The hype surrounding social media might lead some marketing industry observers to believe that major brands are backing away from advertising on TV. In a well-publicized experiment, Pepsico pulled back from TV advertising, especially large events like the Super Bowl. Now that the firm has lost market share in the carbonated beverage market, it is planning to invest more in TV advertising. And Pepsico not the only company looking to connect with consumers through TV.

A report in the Los Angeles Times earlier this month noted that PepsiCo is ‘not happy’ about losing market share to competitor Coke. PepsiCo reportedly spent $20 million on an online campaign dubbed Pepsi Refresh Project.  Meanwhile, Coke, which has been spending at least $30 million a year on American Idol, a popular TV show, has seen sales grow. After this unhappy experience, Pepsi has apparently decided so move back into TV advertising and to get face time with consumers who are likely to tune into Simon Cowell’s new talent show, the X Factor.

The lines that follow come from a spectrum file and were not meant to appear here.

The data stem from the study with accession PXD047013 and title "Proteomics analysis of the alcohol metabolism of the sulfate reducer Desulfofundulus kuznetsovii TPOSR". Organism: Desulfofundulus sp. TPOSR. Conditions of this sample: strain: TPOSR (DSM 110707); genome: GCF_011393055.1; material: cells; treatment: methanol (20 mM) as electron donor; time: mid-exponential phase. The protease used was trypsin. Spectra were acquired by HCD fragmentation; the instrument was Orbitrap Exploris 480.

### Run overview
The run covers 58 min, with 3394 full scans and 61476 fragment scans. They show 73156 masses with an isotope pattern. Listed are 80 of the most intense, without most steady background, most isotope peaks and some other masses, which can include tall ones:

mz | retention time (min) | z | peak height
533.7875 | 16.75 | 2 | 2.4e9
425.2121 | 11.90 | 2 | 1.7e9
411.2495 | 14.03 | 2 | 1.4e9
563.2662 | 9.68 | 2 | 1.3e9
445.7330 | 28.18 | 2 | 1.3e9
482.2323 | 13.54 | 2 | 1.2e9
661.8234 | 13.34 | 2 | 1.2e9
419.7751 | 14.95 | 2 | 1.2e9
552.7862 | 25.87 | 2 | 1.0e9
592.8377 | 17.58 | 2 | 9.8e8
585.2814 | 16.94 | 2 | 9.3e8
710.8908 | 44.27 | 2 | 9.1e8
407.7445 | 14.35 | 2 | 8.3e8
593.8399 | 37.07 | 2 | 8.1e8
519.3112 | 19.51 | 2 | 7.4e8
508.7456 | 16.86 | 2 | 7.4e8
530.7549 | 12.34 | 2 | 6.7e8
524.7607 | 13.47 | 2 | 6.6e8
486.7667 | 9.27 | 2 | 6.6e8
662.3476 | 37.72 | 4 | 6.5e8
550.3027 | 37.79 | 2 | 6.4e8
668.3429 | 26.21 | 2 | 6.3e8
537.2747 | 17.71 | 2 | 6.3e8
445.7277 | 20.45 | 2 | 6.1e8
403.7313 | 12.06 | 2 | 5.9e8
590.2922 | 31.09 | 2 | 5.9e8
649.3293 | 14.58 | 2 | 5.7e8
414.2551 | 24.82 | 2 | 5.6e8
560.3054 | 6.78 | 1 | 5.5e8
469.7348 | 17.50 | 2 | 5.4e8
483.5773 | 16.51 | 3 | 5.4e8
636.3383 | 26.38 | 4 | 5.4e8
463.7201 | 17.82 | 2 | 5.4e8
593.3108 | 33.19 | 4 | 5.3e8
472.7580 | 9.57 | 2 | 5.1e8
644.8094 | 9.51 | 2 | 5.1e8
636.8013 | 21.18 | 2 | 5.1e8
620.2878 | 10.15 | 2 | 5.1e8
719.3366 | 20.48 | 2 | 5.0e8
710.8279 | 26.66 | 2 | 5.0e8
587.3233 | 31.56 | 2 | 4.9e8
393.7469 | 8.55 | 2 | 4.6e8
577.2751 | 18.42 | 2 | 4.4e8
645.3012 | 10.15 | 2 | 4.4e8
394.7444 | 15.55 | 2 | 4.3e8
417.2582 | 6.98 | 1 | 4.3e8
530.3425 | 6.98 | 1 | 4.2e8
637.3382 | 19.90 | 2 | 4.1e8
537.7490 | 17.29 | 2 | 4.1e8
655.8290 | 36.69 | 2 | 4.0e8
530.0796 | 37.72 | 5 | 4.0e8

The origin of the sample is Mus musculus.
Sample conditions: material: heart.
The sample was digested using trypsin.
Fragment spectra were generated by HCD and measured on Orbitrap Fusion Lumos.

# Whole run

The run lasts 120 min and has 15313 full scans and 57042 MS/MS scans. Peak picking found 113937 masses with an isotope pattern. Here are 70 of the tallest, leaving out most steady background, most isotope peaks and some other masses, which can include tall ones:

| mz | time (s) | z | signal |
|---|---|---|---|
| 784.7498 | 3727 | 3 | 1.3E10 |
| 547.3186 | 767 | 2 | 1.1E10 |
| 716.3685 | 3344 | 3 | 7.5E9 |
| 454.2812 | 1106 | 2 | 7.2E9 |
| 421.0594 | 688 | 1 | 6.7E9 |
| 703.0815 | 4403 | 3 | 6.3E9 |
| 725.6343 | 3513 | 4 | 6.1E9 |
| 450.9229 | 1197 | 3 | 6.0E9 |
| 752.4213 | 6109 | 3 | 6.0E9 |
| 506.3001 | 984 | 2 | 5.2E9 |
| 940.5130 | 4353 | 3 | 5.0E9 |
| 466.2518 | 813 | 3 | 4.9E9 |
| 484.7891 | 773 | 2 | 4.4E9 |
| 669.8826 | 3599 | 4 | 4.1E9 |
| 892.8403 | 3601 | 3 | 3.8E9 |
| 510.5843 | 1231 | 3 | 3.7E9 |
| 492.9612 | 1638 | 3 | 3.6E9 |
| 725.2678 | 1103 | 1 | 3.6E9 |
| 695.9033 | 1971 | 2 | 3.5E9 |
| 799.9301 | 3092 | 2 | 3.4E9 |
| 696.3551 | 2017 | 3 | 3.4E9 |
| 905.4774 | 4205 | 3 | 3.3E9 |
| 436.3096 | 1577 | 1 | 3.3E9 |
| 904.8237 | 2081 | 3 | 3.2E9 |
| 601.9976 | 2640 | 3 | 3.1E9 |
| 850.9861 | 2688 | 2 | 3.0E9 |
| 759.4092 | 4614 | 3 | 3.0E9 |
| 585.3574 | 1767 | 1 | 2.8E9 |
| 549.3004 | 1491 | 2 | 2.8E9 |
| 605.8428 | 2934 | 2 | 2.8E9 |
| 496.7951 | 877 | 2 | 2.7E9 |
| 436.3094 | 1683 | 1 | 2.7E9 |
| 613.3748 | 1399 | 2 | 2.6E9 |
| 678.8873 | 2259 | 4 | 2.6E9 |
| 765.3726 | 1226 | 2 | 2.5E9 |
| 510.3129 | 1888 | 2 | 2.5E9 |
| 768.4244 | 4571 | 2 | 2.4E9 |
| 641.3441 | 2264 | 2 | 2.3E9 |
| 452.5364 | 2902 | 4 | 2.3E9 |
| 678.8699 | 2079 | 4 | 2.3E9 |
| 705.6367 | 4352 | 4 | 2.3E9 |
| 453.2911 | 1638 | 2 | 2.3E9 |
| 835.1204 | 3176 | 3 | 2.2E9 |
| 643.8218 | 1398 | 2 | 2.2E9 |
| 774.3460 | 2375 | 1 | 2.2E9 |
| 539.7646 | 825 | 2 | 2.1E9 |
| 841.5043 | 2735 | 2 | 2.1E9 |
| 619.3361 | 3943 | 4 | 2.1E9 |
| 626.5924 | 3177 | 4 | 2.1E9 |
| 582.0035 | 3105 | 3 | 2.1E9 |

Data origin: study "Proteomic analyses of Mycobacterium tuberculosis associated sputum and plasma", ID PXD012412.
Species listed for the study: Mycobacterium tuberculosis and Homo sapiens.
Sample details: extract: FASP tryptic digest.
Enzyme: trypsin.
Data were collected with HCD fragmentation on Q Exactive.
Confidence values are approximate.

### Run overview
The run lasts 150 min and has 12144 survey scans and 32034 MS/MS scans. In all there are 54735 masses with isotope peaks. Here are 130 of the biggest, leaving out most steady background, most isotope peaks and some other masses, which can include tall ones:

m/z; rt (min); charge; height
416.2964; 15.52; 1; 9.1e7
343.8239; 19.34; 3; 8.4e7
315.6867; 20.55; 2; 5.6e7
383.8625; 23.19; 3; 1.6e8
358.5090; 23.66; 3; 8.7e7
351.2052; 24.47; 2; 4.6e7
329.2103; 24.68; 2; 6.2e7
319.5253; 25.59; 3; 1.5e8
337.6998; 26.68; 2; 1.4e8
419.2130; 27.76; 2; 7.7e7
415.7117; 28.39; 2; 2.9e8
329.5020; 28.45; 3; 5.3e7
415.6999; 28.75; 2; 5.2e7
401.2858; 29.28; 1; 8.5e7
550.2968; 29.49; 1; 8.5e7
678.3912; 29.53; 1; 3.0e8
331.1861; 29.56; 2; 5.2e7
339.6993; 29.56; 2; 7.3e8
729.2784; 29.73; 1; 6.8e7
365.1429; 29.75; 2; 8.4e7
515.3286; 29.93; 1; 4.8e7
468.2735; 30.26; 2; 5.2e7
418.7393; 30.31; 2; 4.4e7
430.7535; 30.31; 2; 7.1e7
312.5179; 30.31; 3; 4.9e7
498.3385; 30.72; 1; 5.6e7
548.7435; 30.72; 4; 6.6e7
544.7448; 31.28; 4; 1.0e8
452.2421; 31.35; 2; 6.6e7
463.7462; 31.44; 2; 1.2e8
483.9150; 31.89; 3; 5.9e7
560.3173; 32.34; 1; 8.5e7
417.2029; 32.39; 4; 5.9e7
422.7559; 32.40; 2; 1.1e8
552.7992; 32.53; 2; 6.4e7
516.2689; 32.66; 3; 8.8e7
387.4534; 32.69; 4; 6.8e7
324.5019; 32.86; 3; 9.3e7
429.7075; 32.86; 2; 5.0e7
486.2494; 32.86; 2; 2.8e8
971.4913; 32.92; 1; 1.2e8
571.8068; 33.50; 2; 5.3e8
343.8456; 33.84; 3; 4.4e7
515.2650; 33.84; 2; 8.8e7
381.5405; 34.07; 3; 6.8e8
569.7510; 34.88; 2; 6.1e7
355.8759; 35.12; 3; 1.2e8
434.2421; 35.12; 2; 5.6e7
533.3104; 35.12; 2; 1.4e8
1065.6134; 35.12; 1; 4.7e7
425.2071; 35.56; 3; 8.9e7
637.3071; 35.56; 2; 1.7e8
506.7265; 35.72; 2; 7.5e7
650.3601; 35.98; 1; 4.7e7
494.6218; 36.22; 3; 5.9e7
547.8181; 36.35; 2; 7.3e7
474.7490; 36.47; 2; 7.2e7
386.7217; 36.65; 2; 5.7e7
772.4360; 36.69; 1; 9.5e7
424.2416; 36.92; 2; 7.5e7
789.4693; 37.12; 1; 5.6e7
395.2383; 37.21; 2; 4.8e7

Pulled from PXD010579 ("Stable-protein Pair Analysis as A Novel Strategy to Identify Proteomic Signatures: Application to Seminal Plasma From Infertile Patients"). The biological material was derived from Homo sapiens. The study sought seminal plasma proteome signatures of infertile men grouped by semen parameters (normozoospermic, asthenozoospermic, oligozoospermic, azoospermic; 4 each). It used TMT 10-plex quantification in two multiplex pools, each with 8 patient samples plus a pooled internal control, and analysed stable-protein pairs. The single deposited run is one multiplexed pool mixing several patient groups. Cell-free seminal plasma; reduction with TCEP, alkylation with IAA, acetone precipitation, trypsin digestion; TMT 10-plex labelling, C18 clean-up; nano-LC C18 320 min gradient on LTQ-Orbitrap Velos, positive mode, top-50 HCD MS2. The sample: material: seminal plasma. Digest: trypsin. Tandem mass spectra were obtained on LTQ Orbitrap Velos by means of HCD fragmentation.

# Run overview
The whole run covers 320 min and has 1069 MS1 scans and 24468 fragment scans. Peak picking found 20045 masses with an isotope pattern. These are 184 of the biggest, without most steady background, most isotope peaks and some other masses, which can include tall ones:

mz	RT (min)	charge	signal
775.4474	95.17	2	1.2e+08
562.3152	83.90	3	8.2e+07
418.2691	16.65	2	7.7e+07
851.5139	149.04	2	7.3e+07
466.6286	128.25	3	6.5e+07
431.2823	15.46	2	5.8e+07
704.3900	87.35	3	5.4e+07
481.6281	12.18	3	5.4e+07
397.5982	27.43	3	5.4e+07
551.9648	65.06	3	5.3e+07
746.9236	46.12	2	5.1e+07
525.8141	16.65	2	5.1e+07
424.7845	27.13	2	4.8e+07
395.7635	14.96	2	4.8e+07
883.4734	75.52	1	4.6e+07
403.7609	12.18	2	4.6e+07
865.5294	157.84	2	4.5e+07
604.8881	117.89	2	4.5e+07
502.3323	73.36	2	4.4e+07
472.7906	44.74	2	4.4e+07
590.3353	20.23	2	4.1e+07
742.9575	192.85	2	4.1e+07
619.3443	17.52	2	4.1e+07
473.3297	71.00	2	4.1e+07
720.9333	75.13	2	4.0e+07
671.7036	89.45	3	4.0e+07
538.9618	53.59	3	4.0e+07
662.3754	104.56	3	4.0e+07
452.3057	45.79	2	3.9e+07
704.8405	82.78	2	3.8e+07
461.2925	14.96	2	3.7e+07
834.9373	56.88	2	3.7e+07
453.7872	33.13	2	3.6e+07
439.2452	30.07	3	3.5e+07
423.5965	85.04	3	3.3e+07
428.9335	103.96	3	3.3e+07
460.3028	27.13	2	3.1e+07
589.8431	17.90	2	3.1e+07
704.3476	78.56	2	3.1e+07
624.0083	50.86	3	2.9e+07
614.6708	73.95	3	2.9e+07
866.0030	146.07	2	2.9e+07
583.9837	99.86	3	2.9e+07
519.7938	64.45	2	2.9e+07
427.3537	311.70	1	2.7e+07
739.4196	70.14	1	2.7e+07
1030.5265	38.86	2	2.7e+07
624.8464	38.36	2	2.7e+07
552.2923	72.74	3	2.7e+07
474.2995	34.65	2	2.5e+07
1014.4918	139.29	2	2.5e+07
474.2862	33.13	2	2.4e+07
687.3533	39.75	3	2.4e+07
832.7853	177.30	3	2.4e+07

Other beverage companies see TV as a way to reach large audiences but they are using the medium in new ways. For example, Diageo PLC is looking to increase sales of its Guinness and Smirnoff brands. The company produced a reality show called Master of the Mix which was featured on Black Entertainment Television. In addition, the company is producing TV game shows in Africa that are sports-based.  Writing for the Wall Street Journal, Paul Sonne says that while Diageo PLC is using more digital formats and live events to make the brand visible, it’s clearly not ready to give up on TV.

The path taken by both Pepsi and Diageo PLC indicates that marketers must consider more than the online universe when they want to actively influence consumer purchases.

[Sources: James, Meg. Pepsi hopes tapping a big gun will restore market share. LATimes.com. 17 Mar. 2011. Web. 30 Mar. 2011; Sonne, Paul. A Game, A Game show, A Guinness. Online.WSJ.com. 16 Mar. 2011. Web. 30 Mar. 2011]